WM 1 Maize

The National Maize Corporation trades in grade 1, dry, white maize which is sourced from local farmers and also imported as and when necessary.

Split Beans

Lusendvo Split Beans are split red speckled sugar beans. These beans are exactly like the whole beans described above, but they have been split during handling (harvesting, transporting, storage, etc). These are not to be viewed as reject products, but are actually highly convenient and affordable as they cook in half the time and are energy savers, making them a very affordable option. Test.

Umndeni Beans

Umndeni Beans are red speckled sugar beans; grade 2. Grade two is the best grade in the pre-packing category. Grade 1 beans are exclusively set aside for canning purposes. NMC trades in red speckled sugar beans of local origin and of medium to large size. These are sourced locally and imported as and when necessary.

Sihlobo Rice

Sihlobo Rice is premium rice imported from Thailand and packaged at the National Maize Corporation. This is a high quality, long grain, parboiled rice that is carefully sourced and is taken through quality assurance checks before packaging and reselling. NMC prides herself on the quality of her grain.

Groundnuts

Lusendvo Split Beans are split red speckled sugar beans. These beans are exactly like the whole beans described above, but they

FAQ

One of the most critical physiological factors in successful grain storage is the moisture content of the crop. High moisture content leads to storage problems because it encourages fungal and attracts insect ; respiration and germination. However, moisture content in the growing crop is naturally high and only starts to decrease as the crop reaches maturity and the grains are drying and getting ready to be harvested. In their natural state, the seeds would have a period of dormancy and then germinate either when re-wetted by rain or as a result of naturally adequate moisture content. Another major factor influencing grain spoilage is temperature. Grains are biologically active and respire during storage. One of the products of respiration is heat, and reducing the temperature of the crop can help to diminish the rate of respiration, thereby lengthening the storage life by lessening the possibility of germination. Another major temperature effect is on the activity of insects and fungal problems. With lower temperatures, the metabolic rate of insects and fungi decreases and consequently so does the activity causing grain spoilage. A damp or warm spot in grain will increase the rate of respiration. In addition to heat, another product of respiration is moisture. The heat and moisture from such a ‘hot spot’ can spread by convection, encouraging moulds and bacteria, which in turn respire and give off more heat and moisture. It’s therefore becomes a self-generating process. Insects activity also increases with a rise in temperature. If grain moisture content is too high, even the best aeration equipment and monitoring management will not keep the grain from spoiling, it only delays the inevitable.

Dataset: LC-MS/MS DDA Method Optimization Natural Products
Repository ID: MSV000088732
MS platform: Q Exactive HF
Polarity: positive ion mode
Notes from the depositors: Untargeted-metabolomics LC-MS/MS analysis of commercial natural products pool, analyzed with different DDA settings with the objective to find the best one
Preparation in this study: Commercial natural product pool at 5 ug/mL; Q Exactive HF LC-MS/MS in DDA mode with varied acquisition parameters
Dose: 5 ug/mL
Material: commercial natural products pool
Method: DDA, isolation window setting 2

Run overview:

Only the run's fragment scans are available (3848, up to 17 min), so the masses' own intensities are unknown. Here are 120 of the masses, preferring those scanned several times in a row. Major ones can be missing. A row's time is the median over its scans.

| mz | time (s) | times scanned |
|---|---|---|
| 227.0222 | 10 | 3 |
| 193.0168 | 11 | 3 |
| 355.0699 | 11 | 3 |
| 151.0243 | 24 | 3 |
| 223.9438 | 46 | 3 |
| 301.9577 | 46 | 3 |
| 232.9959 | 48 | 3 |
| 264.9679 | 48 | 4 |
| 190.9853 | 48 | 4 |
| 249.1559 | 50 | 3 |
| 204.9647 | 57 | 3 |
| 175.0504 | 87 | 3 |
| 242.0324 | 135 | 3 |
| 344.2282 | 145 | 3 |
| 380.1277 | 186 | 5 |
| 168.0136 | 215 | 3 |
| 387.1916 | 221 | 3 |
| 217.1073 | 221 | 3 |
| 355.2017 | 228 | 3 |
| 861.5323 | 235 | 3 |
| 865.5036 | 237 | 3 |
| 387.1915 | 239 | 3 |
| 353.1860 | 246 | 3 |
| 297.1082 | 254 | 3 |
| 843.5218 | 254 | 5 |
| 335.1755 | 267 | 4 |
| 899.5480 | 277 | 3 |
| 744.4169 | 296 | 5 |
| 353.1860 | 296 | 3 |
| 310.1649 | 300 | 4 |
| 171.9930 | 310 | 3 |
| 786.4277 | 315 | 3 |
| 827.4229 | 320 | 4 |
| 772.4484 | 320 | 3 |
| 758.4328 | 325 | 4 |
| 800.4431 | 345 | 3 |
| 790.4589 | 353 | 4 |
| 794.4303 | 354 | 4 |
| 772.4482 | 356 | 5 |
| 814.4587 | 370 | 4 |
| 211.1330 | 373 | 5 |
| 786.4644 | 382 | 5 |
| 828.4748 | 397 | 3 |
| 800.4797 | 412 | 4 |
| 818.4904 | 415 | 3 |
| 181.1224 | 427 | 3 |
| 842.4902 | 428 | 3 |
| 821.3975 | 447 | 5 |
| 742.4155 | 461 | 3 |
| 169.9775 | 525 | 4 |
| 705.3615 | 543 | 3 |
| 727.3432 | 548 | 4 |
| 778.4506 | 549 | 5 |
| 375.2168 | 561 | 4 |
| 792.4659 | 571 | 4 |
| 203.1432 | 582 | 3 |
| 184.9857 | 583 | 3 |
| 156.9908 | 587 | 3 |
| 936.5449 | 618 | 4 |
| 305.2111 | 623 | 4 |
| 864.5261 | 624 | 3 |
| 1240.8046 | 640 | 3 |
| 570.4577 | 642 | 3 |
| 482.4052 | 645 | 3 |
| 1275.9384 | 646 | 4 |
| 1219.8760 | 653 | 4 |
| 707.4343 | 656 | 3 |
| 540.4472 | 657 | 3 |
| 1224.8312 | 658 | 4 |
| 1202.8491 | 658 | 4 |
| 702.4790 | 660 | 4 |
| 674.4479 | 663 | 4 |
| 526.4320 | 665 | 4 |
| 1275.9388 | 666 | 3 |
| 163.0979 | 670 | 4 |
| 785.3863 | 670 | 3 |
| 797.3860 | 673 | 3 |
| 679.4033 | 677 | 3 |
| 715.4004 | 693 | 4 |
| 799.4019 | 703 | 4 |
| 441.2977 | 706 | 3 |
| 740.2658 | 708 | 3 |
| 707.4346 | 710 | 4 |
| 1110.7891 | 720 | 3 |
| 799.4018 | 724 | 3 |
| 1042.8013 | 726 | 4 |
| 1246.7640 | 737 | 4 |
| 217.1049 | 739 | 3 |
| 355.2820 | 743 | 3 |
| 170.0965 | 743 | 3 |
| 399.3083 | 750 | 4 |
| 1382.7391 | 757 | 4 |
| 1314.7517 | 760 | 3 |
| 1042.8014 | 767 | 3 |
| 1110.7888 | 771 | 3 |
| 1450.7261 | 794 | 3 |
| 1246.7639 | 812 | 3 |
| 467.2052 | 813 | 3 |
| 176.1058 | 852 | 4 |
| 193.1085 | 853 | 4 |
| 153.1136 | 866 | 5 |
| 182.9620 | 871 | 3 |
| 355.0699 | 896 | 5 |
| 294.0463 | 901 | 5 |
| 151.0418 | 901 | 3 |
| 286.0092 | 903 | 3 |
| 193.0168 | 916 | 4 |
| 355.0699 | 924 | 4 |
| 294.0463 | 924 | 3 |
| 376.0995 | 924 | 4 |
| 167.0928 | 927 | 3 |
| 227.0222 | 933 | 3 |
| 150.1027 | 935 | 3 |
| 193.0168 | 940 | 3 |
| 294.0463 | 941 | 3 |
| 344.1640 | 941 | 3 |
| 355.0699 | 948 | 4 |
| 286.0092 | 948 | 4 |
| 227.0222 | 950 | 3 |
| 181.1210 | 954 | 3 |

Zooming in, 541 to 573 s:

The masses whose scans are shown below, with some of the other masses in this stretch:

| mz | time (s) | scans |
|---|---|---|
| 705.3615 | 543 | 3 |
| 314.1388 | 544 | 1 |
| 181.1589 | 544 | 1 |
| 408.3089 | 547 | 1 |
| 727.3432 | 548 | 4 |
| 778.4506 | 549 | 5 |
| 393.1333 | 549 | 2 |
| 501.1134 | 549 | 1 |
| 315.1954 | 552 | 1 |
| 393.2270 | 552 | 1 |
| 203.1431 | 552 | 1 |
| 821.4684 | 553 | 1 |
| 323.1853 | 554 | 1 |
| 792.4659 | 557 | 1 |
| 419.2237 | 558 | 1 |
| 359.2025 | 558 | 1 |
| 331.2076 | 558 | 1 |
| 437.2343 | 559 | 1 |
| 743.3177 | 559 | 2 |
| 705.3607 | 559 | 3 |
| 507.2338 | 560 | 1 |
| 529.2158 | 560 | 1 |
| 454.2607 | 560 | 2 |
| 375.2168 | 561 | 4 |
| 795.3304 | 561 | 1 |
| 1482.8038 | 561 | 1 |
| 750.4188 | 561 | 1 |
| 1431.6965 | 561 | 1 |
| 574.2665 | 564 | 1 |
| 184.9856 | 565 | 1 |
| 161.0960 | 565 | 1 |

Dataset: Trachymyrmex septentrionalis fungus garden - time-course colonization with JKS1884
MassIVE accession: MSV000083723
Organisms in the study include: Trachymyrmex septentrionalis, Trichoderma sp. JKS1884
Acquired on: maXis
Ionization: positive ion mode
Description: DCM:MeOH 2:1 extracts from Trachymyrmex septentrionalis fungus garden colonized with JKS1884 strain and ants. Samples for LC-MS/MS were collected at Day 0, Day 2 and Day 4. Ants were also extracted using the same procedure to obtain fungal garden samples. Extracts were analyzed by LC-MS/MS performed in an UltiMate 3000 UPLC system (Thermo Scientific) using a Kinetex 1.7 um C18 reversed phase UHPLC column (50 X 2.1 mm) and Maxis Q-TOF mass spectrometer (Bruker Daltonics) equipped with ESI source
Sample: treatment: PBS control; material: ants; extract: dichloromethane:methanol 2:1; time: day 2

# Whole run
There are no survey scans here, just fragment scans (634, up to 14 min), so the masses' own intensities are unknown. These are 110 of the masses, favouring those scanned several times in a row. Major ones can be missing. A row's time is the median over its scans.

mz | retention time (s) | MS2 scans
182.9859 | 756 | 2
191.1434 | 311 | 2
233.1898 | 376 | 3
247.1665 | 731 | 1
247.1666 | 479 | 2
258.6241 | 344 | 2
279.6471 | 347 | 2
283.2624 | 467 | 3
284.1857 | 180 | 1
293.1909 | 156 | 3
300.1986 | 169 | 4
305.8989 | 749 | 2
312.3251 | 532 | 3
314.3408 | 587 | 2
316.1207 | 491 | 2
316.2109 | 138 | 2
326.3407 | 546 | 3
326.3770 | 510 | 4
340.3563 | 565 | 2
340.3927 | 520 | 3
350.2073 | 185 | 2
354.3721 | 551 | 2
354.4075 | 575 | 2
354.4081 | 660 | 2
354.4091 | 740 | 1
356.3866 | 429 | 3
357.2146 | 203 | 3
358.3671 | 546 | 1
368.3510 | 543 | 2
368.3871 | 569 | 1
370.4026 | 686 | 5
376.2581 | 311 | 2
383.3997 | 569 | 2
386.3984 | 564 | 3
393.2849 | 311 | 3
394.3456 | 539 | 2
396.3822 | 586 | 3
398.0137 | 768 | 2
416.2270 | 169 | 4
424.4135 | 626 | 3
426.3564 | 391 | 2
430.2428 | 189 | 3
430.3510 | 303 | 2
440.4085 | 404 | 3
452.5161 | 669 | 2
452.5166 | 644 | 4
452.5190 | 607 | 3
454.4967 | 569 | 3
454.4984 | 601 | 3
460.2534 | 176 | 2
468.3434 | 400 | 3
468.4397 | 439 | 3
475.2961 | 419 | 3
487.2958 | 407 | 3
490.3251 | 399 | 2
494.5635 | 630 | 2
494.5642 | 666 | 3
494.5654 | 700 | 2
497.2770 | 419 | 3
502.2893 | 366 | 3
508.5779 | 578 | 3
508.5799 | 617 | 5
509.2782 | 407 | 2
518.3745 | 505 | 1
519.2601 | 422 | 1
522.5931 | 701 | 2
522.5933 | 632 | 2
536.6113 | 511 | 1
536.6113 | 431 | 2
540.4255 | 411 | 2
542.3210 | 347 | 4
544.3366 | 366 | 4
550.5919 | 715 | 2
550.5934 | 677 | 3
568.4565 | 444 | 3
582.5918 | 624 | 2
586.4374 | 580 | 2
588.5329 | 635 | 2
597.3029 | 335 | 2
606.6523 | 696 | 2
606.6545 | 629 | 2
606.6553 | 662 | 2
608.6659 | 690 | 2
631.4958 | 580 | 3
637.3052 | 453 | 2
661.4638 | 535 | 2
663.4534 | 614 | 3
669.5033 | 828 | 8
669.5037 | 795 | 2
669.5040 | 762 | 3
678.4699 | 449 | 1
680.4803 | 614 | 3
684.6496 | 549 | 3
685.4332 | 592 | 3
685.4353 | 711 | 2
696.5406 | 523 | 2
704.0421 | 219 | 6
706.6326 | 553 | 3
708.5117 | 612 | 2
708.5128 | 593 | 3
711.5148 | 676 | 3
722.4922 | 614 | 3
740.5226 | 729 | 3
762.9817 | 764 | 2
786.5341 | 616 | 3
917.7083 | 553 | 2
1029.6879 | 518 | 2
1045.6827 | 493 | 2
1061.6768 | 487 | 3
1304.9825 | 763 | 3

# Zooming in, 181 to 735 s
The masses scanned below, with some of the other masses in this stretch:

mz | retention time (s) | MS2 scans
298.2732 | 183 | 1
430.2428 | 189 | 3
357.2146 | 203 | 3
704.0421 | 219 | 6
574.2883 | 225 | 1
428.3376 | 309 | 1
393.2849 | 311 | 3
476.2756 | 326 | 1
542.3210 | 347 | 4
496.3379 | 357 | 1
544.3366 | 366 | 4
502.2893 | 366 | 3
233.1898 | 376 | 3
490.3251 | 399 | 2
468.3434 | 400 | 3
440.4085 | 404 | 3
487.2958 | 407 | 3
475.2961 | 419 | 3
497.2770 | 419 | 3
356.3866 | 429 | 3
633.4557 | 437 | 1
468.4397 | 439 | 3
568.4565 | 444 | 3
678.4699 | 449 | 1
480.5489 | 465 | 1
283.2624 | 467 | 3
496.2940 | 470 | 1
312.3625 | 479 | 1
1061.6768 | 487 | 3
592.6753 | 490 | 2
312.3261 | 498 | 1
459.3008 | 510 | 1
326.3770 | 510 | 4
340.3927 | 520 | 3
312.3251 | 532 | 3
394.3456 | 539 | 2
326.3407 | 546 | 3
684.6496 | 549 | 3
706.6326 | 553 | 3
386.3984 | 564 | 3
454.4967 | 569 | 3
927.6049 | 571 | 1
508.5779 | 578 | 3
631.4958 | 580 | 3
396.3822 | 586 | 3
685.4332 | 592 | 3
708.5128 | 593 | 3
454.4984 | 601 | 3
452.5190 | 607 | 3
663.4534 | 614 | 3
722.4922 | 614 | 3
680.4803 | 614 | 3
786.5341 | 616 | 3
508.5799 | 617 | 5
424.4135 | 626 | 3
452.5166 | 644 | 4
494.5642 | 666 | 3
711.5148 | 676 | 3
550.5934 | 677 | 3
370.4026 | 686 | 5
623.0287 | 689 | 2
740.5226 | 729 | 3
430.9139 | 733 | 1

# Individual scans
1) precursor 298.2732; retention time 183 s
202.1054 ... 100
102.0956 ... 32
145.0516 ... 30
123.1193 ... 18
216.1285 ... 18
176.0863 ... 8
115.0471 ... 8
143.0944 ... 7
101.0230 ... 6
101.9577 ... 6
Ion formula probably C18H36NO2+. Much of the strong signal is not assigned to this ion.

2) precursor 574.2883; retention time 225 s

Currently, most of the maize grown in Swaziland is harvested by hand. Considering the need for a farmer to keep the cobs clean, to dry the cob immediately and avoid infestation of the harvested cobs, a farmer makes the following preparations:
  • Make sure the drying place or equipment is clean and disinfected, ready to receive the cobs.
  • Remove old grain and dirt from anything that will come in contact with the good or new grain. This includes harvesting tools, carts, wheel barrows, bags and baskets, etc.
  • Where possible, fumigate them to kill insects or their eggs. This is done in order to avoid infection of new grain by insects and their eggs.
  • Organize enough labour to reap and carry the cobs to the drying place timeously
The National Maize Corporation also offers the services of a combine harvester. However, it is currently best suited to large sized fields.
After harvesting, the greatest enemy of grain is moisture. Wet grains attract insects and mould. Therefore, the grain must be dried as soon as possible after harvesting. Drying is the systematic reduction of crop moisture down to safe levels for storage, usually 12%-14% moisture content. It is one of the key post harvest operations since all down-stream operations depend on it. This is particularly so in some regions of Uganda where humidity and rainfall remain high during the harvesting season resulting in delayed harvest which also constrain the actual drying of the grain. Drying permits the escape of moisture from grain moisture to an acceptable level, which can sustain very low metabolism. The enzyme activities and grain tissue respiration is reduced to a very low level, thus inhibiting sprouting/germination. During drying, the dry air rapidly takes moisture away from the grain, especially if the air is moving and has got low humidity. Grain can be dried in a crib before shelling and on tarpaulins after it has been shelled.
A good storage structure should:
  • Provide protection from common storage loss agents such as insect pests, rodents, moulds, birds, etc.
  • Maintain an even, cool and dry storage environment. The maize should be placed on pellets above the floor to avoid cold conditions that may lead to moulds
  • Should not allow re-wetting of grain by either moisture migration or rain.
  • Offer reasonable protection from thieves.
  • Be simple and inexpensive to construct using, where possible, locally available materials and skills.
  • Be easy to clean and repair.
  • Grain should be protected from rodents

The National Maize Corporation also offers storage facilities to large scale farmers and/or farmer groups at a very reasonable rate.

We hope we have been able to adequately respond to burning questions one might have with regards to the harvest period. We wish you a happy and safe week ahead as well as a productive harvesting season.